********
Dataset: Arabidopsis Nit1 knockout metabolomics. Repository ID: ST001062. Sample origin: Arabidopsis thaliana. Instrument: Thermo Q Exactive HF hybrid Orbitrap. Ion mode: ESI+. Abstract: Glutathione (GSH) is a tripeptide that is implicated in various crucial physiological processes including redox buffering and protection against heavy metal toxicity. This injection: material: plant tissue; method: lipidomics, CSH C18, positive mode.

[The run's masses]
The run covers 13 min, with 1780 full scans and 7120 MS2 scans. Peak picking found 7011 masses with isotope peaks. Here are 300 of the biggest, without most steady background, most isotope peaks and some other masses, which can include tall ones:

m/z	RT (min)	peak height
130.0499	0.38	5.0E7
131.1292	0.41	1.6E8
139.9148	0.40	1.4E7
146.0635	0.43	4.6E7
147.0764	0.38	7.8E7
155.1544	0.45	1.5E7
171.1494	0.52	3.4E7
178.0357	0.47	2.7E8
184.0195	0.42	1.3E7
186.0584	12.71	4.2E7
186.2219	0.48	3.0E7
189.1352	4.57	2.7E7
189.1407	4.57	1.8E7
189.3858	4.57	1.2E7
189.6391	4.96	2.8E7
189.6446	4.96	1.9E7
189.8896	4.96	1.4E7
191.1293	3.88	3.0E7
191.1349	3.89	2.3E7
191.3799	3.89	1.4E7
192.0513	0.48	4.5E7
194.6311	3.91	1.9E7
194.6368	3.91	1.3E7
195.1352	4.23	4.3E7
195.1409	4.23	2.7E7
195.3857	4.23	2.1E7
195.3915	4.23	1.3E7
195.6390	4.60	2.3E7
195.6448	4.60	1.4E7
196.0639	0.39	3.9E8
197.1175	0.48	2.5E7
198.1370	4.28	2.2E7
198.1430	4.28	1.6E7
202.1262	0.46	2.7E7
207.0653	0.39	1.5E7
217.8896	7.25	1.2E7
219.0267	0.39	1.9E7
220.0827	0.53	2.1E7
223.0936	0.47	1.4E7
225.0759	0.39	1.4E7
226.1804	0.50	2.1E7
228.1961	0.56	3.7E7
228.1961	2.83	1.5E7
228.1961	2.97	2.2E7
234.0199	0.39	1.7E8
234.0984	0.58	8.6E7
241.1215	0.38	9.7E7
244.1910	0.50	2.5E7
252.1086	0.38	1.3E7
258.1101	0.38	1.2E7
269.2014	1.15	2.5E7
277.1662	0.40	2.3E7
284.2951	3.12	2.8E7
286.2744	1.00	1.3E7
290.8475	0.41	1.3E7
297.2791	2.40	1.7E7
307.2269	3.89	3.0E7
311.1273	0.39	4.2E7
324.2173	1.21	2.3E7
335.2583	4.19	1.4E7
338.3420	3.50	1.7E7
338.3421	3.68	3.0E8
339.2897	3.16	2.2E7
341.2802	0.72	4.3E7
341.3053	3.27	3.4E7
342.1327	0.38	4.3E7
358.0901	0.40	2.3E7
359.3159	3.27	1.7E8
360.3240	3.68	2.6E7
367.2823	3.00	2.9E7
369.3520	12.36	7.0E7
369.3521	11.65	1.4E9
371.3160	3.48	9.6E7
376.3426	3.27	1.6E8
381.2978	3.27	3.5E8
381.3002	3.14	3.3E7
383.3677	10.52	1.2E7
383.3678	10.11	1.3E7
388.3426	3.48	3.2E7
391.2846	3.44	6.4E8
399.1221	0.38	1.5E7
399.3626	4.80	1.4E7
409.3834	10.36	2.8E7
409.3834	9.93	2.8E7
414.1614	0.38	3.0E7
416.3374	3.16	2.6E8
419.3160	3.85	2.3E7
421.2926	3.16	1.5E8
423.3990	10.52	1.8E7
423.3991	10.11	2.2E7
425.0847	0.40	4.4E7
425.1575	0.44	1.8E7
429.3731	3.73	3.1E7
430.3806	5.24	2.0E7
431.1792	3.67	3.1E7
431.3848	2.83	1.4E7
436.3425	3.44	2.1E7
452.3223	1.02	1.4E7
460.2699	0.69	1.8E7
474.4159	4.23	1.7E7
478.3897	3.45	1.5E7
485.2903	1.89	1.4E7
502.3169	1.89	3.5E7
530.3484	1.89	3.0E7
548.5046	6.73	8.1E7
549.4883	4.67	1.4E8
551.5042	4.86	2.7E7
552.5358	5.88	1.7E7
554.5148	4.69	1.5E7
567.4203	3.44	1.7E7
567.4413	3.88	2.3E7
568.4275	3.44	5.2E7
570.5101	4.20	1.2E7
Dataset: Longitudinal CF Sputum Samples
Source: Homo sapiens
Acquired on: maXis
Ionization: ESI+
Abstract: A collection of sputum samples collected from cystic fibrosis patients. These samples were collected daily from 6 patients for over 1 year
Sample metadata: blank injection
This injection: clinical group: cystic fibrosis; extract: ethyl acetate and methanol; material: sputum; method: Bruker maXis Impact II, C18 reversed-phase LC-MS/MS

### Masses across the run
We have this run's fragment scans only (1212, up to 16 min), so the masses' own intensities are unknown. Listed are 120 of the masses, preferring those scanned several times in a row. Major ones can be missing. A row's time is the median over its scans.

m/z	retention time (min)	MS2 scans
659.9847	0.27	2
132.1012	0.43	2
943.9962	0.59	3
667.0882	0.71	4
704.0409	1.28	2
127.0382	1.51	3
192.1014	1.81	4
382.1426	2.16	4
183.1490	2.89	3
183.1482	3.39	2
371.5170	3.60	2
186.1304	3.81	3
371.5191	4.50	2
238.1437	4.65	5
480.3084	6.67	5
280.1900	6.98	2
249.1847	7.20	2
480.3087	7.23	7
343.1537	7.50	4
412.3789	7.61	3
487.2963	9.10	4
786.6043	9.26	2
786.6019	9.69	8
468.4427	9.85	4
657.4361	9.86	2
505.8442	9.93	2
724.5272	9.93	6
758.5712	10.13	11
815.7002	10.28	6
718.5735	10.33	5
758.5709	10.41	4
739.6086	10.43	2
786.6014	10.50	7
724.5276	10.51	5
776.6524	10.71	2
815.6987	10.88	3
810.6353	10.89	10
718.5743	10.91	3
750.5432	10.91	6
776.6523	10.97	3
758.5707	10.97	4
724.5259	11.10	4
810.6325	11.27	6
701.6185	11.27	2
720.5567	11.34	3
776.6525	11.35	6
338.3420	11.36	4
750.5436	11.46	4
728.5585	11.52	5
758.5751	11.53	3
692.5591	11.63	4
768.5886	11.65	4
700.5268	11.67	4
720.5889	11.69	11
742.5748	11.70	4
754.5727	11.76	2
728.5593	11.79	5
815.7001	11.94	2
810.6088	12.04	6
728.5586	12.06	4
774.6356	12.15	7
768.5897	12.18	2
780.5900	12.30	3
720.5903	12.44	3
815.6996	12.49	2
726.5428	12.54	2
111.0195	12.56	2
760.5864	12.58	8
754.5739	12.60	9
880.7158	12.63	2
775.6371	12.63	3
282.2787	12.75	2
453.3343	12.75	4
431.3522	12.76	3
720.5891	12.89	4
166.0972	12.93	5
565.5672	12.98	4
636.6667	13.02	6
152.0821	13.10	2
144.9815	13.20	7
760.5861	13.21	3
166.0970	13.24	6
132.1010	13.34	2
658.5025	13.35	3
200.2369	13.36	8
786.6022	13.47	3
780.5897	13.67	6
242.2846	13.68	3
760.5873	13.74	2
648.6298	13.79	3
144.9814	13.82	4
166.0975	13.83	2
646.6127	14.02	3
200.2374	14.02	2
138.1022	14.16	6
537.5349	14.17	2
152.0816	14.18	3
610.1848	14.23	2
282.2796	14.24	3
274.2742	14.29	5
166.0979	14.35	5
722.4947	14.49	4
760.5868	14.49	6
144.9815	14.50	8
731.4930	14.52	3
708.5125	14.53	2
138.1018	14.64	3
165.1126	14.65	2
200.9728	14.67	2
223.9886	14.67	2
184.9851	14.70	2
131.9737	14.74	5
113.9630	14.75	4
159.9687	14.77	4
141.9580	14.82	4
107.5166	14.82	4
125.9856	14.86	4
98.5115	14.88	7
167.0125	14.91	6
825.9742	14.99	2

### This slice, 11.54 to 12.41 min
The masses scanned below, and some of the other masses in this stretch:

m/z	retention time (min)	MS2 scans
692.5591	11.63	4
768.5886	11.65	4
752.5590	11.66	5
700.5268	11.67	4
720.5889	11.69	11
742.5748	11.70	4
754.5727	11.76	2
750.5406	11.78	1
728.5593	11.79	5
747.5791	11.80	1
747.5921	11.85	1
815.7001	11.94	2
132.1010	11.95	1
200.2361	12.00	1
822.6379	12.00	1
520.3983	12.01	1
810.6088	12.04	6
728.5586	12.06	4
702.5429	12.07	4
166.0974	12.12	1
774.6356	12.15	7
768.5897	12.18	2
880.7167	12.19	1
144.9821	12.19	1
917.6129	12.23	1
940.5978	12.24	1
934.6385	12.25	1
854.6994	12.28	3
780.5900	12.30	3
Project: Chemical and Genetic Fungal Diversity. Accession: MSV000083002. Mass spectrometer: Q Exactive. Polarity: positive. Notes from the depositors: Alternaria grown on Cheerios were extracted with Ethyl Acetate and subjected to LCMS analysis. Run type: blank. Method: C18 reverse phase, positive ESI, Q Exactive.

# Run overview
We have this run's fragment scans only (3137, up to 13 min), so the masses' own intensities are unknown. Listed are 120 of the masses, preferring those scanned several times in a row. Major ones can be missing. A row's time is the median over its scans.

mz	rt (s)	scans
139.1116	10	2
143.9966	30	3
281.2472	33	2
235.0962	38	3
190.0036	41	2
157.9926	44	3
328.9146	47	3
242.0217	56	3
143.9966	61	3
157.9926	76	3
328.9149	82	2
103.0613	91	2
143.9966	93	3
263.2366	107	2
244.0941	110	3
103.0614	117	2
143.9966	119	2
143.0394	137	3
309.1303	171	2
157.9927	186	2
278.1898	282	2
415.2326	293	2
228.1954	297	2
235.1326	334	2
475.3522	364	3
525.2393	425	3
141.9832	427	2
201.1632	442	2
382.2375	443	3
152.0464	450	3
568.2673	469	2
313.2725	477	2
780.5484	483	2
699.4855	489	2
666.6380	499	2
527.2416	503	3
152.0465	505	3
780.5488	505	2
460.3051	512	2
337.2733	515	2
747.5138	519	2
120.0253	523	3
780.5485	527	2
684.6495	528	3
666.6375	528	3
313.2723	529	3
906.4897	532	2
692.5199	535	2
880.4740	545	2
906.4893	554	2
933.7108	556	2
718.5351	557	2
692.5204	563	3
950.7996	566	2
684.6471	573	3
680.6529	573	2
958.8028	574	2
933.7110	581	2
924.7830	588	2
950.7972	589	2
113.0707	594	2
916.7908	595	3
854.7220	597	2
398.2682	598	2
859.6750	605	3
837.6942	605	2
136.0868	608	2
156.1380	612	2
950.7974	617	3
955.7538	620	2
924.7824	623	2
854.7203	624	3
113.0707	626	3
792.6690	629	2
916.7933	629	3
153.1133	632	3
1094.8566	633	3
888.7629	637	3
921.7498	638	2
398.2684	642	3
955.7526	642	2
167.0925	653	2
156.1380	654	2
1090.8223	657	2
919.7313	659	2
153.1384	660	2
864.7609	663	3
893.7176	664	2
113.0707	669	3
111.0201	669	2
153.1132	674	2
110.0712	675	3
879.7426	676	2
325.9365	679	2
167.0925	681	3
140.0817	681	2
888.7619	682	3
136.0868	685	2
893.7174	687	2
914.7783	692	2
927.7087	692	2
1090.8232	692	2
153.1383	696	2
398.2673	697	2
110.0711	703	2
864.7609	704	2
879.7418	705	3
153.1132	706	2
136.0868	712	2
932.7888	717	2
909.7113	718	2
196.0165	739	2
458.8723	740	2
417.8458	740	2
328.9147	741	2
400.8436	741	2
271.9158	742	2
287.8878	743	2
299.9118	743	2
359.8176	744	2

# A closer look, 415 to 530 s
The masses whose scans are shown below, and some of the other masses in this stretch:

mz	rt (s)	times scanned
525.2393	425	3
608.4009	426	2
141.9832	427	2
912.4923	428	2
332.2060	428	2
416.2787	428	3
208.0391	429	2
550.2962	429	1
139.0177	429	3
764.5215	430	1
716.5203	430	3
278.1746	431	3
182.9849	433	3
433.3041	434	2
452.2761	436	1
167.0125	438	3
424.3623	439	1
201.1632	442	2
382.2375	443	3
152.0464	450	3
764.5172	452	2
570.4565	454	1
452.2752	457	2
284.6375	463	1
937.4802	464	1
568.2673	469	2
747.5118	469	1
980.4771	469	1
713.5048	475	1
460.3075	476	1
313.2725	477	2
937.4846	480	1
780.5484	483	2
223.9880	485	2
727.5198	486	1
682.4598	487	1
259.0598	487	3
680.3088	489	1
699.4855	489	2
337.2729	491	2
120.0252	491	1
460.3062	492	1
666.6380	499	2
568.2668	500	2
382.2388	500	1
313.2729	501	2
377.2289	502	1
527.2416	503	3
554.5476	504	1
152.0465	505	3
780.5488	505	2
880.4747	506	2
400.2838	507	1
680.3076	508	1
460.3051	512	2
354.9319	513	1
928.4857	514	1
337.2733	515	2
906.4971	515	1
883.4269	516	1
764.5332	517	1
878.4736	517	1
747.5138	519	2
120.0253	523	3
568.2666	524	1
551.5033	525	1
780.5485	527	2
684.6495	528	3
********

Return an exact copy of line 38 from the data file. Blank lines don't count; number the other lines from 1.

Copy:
202.1262	0.46	2.7E7